Stress and Sleeplessness – understanding the link.

Stress and Sleeplessness are intricately linked. The one results in the other.

When you are stressed your nervous system releases hormones such as adrenaline and cortisol. This is normal. These hormones raise the heart rate to circulate blood to vital organs and muscles more efficiently, preparing the body to take necessary action.

In normal circumstances this heightened state of arousal drops after the stressful event. If however you are constantly stressed, this state of arousal remains constant which directly impacts the quality of your sleep. A lack of sleep consequently results, in most cases in more stress. Frequently being in a heightened state of alertness can delay the onset of sleep and cause rapid, anxious thoughts to occur at night.

Stress and Depression – understanding the link.

Stress has direct effects on mood. Early initial symptoms of lowered mood can include irritability, sleep disruption, and cognitive changes, such as impaired concentration. However, the indirect effects of stress are often what causes depression to take hold.

When people experience stress, they often stop engaging in some of the healthy coping strategies that usually help keep their mood on track. In other words, when stress triggers a lowered mood, it’s more likely that the person will skip their typical healthy mood regulation strategies—resulting in further mood problems.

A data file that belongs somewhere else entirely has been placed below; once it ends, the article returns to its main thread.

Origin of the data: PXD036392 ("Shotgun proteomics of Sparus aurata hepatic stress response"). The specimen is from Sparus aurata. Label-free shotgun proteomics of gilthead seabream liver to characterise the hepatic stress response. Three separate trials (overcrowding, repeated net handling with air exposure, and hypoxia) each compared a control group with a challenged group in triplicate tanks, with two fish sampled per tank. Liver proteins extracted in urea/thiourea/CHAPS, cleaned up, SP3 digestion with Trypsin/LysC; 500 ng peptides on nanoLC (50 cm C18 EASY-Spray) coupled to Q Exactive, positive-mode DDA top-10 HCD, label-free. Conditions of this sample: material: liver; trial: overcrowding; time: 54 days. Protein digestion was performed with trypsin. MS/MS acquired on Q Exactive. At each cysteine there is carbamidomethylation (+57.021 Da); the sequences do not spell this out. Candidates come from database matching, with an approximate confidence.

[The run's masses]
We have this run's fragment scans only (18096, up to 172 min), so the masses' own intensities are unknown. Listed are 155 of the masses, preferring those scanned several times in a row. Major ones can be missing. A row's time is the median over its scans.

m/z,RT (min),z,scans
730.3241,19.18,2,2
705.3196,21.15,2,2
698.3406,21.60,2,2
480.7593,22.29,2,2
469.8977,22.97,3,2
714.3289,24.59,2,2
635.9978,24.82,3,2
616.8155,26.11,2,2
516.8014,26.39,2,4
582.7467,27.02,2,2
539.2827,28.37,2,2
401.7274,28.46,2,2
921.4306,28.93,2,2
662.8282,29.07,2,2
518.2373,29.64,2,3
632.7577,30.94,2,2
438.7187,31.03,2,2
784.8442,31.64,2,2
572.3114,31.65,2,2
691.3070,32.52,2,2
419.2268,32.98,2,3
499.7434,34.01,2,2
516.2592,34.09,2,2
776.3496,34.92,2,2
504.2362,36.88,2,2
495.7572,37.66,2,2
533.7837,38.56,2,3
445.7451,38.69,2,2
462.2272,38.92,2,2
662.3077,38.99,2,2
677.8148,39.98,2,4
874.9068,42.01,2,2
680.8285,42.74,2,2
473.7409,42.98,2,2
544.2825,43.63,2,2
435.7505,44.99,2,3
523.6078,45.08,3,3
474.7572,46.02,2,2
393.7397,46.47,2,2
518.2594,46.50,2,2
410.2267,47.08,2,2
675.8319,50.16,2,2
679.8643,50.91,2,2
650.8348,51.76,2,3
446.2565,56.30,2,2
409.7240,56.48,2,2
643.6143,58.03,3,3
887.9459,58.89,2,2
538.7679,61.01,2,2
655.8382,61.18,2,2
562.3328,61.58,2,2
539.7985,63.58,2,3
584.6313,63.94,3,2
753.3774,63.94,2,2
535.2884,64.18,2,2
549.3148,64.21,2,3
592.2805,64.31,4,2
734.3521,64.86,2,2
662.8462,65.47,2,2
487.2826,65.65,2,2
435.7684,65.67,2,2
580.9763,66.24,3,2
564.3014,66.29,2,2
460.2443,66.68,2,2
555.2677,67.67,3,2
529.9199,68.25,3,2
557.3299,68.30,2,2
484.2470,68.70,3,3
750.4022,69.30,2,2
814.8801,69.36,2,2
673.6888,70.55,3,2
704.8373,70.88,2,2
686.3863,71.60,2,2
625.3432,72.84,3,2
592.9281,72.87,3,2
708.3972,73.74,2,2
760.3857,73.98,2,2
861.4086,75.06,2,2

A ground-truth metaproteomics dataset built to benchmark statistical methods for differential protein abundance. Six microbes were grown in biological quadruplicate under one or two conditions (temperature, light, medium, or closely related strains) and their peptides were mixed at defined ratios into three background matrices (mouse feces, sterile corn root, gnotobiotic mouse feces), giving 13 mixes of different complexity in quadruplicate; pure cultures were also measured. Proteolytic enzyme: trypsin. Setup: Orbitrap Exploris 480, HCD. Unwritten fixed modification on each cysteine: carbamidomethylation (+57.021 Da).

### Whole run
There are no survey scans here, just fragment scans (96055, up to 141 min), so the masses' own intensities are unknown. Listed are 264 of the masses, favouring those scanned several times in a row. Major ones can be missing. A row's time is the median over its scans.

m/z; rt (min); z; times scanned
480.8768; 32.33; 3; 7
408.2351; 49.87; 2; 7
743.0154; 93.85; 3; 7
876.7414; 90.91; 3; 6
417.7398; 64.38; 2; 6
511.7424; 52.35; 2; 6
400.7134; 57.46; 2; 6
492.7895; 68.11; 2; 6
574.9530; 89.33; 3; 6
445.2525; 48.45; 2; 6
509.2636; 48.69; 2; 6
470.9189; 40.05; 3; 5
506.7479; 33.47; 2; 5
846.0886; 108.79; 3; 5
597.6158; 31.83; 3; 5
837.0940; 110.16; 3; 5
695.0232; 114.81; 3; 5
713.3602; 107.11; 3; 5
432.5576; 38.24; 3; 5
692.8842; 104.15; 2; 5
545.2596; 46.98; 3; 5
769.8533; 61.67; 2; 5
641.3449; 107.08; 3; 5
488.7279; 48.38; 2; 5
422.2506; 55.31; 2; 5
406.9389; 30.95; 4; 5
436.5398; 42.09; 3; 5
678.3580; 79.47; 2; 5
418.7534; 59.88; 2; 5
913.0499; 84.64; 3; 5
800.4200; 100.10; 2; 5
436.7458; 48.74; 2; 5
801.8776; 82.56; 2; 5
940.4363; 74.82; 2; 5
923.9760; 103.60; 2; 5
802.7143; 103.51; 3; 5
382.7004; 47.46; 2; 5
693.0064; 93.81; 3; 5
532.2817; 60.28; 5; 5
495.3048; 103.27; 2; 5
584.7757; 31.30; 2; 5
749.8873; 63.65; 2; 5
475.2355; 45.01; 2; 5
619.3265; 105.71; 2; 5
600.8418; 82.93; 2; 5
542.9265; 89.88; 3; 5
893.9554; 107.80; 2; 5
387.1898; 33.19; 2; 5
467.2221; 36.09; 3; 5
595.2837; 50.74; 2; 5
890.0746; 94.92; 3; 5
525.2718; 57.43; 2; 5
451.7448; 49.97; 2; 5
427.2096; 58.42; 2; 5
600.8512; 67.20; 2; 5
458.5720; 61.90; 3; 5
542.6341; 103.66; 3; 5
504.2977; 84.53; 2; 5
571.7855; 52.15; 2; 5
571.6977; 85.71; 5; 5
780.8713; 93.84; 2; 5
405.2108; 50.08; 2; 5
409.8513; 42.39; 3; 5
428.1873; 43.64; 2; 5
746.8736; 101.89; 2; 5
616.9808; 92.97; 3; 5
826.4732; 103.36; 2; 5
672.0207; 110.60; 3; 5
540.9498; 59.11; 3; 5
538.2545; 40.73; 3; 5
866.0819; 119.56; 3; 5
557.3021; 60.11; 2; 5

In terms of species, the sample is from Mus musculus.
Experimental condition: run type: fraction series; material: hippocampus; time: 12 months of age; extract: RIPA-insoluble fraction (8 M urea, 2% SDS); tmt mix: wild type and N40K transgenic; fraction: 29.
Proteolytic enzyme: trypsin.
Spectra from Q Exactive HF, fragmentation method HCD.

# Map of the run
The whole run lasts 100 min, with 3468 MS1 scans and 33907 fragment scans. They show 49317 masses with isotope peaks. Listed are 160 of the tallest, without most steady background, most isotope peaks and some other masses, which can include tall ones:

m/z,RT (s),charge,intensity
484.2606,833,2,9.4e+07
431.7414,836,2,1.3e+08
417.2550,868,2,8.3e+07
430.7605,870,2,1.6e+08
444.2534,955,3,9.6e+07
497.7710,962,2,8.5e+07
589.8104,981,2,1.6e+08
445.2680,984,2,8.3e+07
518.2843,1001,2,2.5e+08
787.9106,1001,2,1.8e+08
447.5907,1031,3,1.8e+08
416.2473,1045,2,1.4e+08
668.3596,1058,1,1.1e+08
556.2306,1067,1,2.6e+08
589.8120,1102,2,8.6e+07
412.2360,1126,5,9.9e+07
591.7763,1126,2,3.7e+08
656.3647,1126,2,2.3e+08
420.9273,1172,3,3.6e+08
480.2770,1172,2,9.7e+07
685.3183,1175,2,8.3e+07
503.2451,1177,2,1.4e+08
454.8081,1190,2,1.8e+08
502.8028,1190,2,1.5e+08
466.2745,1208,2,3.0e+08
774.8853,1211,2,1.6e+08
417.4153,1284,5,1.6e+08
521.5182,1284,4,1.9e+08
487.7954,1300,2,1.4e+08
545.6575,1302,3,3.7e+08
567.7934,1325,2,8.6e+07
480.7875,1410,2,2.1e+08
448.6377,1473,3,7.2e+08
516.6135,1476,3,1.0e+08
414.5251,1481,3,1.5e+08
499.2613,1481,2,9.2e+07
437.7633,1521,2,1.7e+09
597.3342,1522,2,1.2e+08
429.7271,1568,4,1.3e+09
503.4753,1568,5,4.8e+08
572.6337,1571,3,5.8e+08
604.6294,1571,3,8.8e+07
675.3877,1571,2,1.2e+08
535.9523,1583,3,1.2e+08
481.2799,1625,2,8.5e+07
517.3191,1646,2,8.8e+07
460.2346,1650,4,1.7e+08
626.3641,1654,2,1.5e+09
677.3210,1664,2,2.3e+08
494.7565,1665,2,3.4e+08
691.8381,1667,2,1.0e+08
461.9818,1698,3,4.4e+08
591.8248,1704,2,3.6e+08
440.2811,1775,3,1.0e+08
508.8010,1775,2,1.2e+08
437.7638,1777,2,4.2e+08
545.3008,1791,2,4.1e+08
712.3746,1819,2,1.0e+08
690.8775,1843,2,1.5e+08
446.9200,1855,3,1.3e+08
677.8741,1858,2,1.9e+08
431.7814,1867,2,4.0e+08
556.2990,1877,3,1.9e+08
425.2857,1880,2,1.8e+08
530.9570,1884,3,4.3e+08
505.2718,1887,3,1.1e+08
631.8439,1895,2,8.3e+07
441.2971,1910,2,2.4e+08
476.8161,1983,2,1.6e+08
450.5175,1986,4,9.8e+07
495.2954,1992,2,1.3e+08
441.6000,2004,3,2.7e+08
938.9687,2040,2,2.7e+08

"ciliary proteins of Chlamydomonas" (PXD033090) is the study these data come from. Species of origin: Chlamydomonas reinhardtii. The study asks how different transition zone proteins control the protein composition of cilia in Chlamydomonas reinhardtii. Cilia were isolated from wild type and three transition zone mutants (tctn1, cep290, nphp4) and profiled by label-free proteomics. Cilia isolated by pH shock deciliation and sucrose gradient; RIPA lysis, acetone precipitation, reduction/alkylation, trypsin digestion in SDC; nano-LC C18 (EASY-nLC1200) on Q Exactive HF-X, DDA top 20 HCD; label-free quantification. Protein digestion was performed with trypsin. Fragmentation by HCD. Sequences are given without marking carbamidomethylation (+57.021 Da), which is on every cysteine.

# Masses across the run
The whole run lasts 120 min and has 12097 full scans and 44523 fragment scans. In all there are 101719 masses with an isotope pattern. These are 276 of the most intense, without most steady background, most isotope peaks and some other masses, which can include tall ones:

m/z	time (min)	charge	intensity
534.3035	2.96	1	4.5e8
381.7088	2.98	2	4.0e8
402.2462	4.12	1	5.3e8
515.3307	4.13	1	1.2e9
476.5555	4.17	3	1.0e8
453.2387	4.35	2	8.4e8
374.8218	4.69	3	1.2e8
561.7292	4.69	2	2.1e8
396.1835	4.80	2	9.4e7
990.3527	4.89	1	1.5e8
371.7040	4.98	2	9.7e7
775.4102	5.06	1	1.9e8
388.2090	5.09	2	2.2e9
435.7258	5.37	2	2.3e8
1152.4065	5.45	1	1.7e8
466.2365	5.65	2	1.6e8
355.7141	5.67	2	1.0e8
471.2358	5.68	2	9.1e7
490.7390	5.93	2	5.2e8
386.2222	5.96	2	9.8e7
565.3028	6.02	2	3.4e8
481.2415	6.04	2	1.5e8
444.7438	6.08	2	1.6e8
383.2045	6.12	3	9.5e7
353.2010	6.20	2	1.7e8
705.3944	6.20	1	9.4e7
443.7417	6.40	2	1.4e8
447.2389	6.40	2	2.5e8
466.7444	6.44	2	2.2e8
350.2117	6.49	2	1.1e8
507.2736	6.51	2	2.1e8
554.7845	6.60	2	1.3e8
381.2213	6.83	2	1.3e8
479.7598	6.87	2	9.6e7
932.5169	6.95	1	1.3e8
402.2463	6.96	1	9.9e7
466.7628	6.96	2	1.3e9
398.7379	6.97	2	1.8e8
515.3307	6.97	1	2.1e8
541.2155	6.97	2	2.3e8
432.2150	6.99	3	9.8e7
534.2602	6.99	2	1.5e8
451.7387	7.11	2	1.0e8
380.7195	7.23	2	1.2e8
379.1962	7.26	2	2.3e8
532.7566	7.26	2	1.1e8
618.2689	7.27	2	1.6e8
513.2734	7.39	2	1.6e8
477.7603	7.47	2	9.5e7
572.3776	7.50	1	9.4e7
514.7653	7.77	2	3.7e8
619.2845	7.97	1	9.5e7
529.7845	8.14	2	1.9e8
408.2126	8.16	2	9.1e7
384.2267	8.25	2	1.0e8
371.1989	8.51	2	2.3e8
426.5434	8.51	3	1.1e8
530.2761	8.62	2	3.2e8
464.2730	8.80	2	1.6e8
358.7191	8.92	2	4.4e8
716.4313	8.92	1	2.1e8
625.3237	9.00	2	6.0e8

When a person is stressed and begins to experience some initial changes in their mood, these symptoms often generate further increased stress.

Overworking, irritability, and withdrawal can all cause increased arguments. Someone who is absorbed by their own stress may become less emotionally available to their partner.

Unhealthy coping mechanisms can have direct effects on mood—e.g., excessive alcohol use leading to lower mood—as well as indirect effects, like excessive alcohol use leading to relationship problems, which then lead to lower mood. Avoidance coping increases both stress and anxiety.

Sleep deprivation – the risks.

Not getting enough sleep can cause a negative mood, low energy, difficulty concentrating, and a general inability to function as usual.

Lack of sleep may have severe consequences in some circumstances, such as if a person is driving or operating heavy machinery when tired.

The occasional night of poor sleep is unlikely to cause harm, but persistent sleep deprivation can increase the risk of several chronic health conditions.

According to a report by the Centers for Disease Control and Prevention, people who get less than 7 hours of sleep per night have an increased risk of the following conditions: obesity, heart disease, diabetes, stroke, depression, arthritis, kidney disease.

Although a range of factors can cause these conditions, sleep deprivation may contribute to their development.